The PHS objectivity rule provides that individual researchers must disclose "significant financial interests." A financial interest is "significant" if the interest exceeds the minimum threshold outlined under federal regulations and the interest "reasonably appears to be related" to the responsibilities of the researcher as dictated by the policies of the researcher's institution. If both of those requirements are met and a researcher has a "significant financial interest," the researcher must disclose the significant financial interest to his institution's designated official. The institution, in turn, must make a determination of whether the significant financial interest amounts to a FCOI. Such a determination is made by looking to whether the disclosed interest "relate[s] to the PHS-funded research" and, if so, whether the interest "could directly and significantly" affect the design, conduct, or reporting of the PHS-funded research. If the institution determines that a potential FCOI does exist, the institution must follow federal regulations to proactively address and manage a financial conflict.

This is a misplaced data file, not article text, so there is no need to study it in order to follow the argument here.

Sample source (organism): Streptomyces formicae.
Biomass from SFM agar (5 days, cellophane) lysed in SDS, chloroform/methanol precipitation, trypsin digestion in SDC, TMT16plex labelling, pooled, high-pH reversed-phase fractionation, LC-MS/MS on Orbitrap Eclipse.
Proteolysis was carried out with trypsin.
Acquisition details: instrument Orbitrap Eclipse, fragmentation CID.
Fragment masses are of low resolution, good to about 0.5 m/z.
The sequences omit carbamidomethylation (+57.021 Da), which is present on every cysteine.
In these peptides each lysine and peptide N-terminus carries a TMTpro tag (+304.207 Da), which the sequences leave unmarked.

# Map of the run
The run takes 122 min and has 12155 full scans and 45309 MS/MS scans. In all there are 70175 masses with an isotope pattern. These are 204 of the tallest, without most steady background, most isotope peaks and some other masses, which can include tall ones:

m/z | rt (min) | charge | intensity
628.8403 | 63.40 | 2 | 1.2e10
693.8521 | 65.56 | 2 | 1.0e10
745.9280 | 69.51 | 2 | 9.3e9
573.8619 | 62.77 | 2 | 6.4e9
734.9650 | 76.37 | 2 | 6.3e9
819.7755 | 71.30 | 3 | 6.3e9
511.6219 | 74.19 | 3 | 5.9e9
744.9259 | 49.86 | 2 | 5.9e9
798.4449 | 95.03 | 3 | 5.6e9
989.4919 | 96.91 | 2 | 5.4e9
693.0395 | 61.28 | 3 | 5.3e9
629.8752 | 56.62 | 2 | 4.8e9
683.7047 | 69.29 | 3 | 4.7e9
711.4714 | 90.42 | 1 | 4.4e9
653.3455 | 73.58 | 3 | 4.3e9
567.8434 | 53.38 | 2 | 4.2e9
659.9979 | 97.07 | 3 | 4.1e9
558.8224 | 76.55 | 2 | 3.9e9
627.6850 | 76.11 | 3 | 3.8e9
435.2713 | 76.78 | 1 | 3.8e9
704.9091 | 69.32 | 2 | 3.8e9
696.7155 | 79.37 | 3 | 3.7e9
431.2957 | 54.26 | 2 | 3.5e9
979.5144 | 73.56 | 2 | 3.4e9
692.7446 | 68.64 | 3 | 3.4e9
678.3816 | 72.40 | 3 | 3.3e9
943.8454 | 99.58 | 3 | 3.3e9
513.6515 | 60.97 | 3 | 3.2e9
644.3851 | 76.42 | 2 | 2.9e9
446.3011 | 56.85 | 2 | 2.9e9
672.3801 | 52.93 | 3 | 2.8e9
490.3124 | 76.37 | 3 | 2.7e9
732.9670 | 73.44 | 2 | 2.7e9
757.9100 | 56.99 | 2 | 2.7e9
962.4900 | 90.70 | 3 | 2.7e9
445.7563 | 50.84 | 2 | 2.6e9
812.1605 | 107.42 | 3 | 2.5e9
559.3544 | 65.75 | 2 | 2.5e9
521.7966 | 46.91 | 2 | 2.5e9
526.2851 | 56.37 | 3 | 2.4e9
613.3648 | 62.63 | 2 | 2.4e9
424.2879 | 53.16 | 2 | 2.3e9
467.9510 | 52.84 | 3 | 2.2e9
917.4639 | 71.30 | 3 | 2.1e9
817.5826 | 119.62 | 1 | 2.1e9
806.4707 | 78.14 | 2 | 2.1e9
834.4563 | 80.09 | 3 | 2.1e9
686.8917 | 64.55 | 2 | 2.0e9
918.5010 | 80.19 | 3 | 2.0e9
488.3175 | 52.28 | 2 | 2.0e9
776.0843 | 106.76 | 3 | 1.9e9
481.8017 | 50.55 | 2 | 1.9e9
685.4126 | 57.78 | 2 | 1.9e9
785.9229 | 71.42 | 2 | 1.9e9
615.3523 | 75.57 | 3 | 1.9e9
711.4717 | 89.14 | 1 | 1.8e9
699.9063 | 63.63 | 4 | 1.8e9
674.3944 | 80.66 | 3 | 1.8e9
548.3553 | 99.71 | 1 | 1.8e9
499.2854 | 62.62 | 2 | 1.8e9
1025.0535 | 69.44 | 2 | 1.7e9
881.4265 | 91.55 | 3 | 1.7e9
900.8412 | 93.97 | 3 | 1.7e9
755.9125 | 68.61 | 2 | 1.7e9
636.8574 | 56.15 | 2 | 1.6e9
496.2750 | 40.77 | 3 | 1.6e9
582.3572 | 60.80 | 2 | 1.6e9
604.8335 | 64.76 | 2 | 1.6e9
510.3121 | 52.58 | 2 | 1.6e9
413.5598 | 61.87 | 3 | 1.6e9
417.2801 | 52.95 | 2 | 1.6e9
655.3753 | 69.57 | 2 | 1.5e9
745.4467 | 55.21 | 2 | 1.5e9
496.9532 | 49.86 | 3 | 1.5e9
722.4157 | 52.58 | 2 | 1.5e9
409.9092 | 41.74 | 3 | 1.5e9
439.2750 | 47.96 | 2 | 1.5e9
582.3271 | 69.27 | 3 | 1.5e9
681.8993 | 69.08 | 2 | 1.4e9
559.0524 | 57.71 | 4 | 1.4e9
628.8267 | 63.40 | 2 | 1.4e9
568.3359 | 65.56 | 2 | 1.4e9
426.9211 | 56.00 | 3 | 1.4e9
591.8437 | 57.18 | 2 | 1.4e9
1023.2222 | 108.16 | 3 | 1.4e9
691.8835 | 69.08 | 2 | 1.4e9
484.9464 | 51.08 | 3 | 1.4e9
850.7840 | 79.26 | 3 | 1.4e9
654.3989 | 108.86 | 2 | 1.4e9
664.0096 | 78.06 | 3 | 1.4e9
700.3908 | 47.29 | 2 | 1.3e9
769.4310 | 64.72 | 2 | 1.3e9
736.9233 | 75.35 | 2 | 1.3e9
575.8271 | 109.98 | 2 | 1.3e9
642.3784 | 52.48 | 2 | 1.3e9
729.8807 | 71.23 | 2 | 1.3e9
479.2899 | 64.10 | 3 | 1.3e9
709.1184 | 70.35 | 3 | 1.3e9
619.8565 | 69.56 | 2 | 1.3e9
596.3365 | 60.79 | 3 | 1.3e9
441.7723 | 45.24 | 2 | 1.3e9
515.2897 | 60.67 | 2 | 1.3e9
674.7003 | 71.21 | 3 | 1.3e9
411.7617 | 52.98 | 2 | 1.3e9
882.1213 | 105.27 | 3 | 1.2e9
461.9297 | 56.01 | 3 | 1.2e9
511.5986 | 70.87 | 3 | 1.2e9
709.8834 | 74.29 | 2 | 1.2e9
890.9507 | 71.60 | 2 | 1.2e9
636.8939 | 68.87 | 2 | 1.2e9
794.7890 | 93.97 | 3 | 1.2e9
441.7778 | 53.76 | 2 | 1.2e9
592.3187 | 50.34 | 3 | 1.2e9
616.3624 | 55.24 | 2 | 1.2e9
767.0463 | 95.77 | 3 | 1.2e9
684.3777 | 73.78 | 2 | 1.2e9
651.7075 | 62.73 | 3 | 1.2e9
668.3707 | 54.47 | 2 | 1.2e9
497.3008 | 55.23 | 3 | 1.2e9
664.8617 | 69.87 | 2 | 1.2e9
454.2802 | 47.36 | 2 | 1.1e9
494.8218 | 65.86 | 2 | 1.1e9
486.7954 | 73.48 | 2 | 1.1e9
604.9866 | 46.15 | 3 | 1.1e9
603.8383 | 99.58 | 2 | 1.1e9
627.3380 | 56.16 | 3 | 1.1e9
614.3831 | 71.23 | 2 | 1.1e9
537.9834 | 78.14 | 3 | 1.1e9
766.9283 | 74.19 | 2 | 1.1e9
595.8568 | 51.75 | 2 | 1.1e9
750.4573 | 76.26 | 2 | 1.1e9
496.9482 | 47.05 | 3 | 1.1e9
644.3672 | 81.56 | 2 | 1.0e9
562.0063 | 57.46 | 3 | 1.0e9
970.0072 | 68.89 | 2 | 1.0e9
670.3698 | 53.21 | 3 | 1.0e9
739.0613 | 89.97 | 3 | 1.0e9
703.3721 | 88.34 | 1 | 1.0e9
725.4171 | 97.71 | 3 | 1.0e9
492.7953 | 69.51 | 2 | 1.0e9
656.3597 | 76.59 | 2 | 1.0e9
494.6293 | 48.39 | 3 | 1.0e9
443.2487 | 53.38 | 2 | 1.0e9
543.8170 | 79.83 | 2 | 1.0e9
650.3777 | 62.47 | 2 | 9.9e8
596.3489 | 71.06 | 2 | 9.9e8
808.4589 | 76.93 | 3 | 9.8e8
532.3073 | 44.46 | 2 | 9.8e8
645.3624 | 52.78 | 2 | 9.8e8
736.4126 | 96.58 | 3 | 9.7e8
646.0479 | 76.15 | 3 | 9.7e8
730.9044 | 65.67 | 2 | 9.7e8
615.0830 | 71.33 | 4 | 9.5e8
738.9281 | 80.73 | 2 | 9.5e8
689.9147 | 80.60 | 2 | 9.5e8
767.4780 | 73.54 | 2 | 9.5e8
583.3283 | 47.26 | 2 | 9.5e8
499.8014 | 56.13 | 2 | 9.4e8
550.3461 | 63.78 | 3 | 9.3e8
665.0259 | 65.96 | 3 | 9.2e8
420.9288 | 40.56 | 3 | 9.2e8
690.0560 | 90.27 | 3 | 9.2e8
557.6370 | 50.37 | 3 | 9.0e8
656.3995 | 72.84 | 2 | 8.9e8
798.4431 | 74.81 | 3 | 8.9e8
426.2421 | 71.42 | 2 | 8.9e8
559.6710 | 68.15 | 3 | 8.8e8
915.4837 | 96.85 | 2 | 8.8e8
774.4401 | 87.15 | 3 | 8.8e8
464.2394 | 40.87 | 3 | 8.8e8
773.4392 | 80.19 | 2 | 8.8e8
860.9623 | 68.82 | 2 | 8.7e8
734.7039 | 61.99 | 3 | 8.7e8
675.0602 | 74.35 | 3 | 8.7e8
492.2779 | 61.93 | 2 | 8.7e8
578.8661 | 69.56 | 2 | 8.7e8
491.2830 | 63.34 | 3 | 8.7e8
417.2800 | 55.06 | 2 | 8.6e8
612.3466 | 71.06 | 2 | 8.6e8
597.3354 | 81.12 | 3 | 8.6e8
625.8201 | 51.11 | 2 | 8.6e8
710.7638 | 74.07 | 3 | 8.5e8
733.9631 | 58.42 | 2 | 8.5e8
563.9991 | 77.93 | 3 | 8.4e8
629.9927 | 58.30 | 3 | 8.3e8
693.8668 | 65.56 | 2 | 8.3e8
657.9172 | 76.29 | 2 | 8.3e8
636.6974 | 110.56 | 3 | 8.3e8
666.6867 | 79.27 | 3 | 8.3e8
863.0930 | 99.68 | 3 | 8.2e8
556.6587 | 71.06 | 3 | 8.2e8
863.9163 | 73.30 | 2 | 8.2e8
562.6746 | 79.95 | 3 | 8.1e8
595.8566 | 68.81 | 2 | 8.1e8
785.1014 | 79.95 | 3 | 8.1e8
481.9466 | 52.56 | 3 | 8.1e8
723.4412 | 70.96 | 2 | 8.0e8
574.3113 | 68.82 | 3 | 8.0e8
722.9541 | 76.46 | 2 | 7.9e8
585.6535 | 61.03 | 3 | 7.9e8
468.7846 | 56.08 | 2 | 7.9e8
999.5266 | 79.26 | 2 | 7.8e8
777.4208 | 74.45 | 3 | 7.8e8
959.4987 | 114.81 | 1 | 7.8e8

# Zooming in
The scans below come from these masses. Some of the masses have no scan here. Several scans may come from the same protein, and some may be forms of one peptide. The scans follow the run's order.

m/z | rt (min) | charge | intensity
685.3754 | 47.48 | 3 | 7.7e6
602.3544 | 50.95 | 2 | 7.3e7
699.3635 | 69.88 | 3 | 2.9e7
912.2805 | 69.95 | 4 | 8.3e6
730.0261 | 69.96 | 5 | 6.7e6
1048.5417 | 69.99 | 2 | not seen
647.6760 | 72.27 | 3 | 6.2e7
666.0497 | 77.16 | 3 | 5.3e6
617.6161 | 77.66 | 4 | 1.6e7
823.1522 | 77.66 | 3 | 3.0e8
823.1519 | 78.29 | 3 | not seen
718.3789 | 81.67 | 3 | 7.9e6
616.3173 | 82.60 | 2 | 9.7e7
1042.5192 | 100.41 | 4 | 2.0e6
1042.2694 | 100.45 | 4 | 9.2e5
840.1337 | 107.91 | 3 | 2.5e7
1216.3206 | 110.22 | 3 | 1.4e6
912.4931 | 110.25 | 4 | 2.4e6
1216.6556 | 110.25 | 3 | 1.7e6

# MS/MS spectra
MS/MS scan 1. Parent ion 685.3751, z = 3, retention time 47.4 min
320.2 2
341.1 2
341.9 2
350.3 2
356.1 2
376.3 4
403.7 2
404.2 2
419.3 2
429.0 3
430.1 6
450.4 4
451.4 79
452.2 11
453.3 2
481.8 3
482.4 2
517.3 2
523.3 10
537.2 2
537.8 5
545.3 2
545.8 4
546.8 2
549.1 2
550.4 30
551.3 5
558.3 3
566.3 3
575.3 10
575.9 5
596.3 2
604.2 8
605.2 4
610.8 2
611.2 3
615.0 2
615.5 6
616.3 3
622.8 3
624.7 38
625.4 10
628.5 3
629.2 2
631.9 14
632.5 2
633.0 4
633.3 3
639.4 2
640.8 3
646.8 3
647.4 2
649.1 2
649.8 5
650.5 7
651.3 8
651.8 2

Beyond the PHS objectivity rule, other federal rules respecting FCOIs and biomedical research exist, as well. For example, the HHS Common Rule may be applicable when an institution uses federal funds to conduct biomedical research involving human subjects. The Common Rule, by mandating that research institutions employ Institutional Review Boards (IRBs) to oversee human subject testing, have provided IRBs with the potential to scrutinize the effect of FCOIs on a particular research project. Moreover, the FDA has its own version of the Common Rule and a distinct set of regulations requiring a separate review of financial interests before certain products can be marketed. Importantly, covered applicants must disclose financial interests to the FDA even when no federal funds are used in the research and development of a product. Agencies outside HHS also fund biomedical research, albeit on a somewhat smaller scale. Most, but not all, of those agencies follow rules similar to the PHS objectivity requirements and Common Rule. This report summarizes the standards for disclosing financial interests for an institution conducting research funded by the National Science Foundation and the Department of Defense. Finally, this report concludes by discussing recent administrative and legislative developments with respect to the law regarding FCOIs and biomedical research.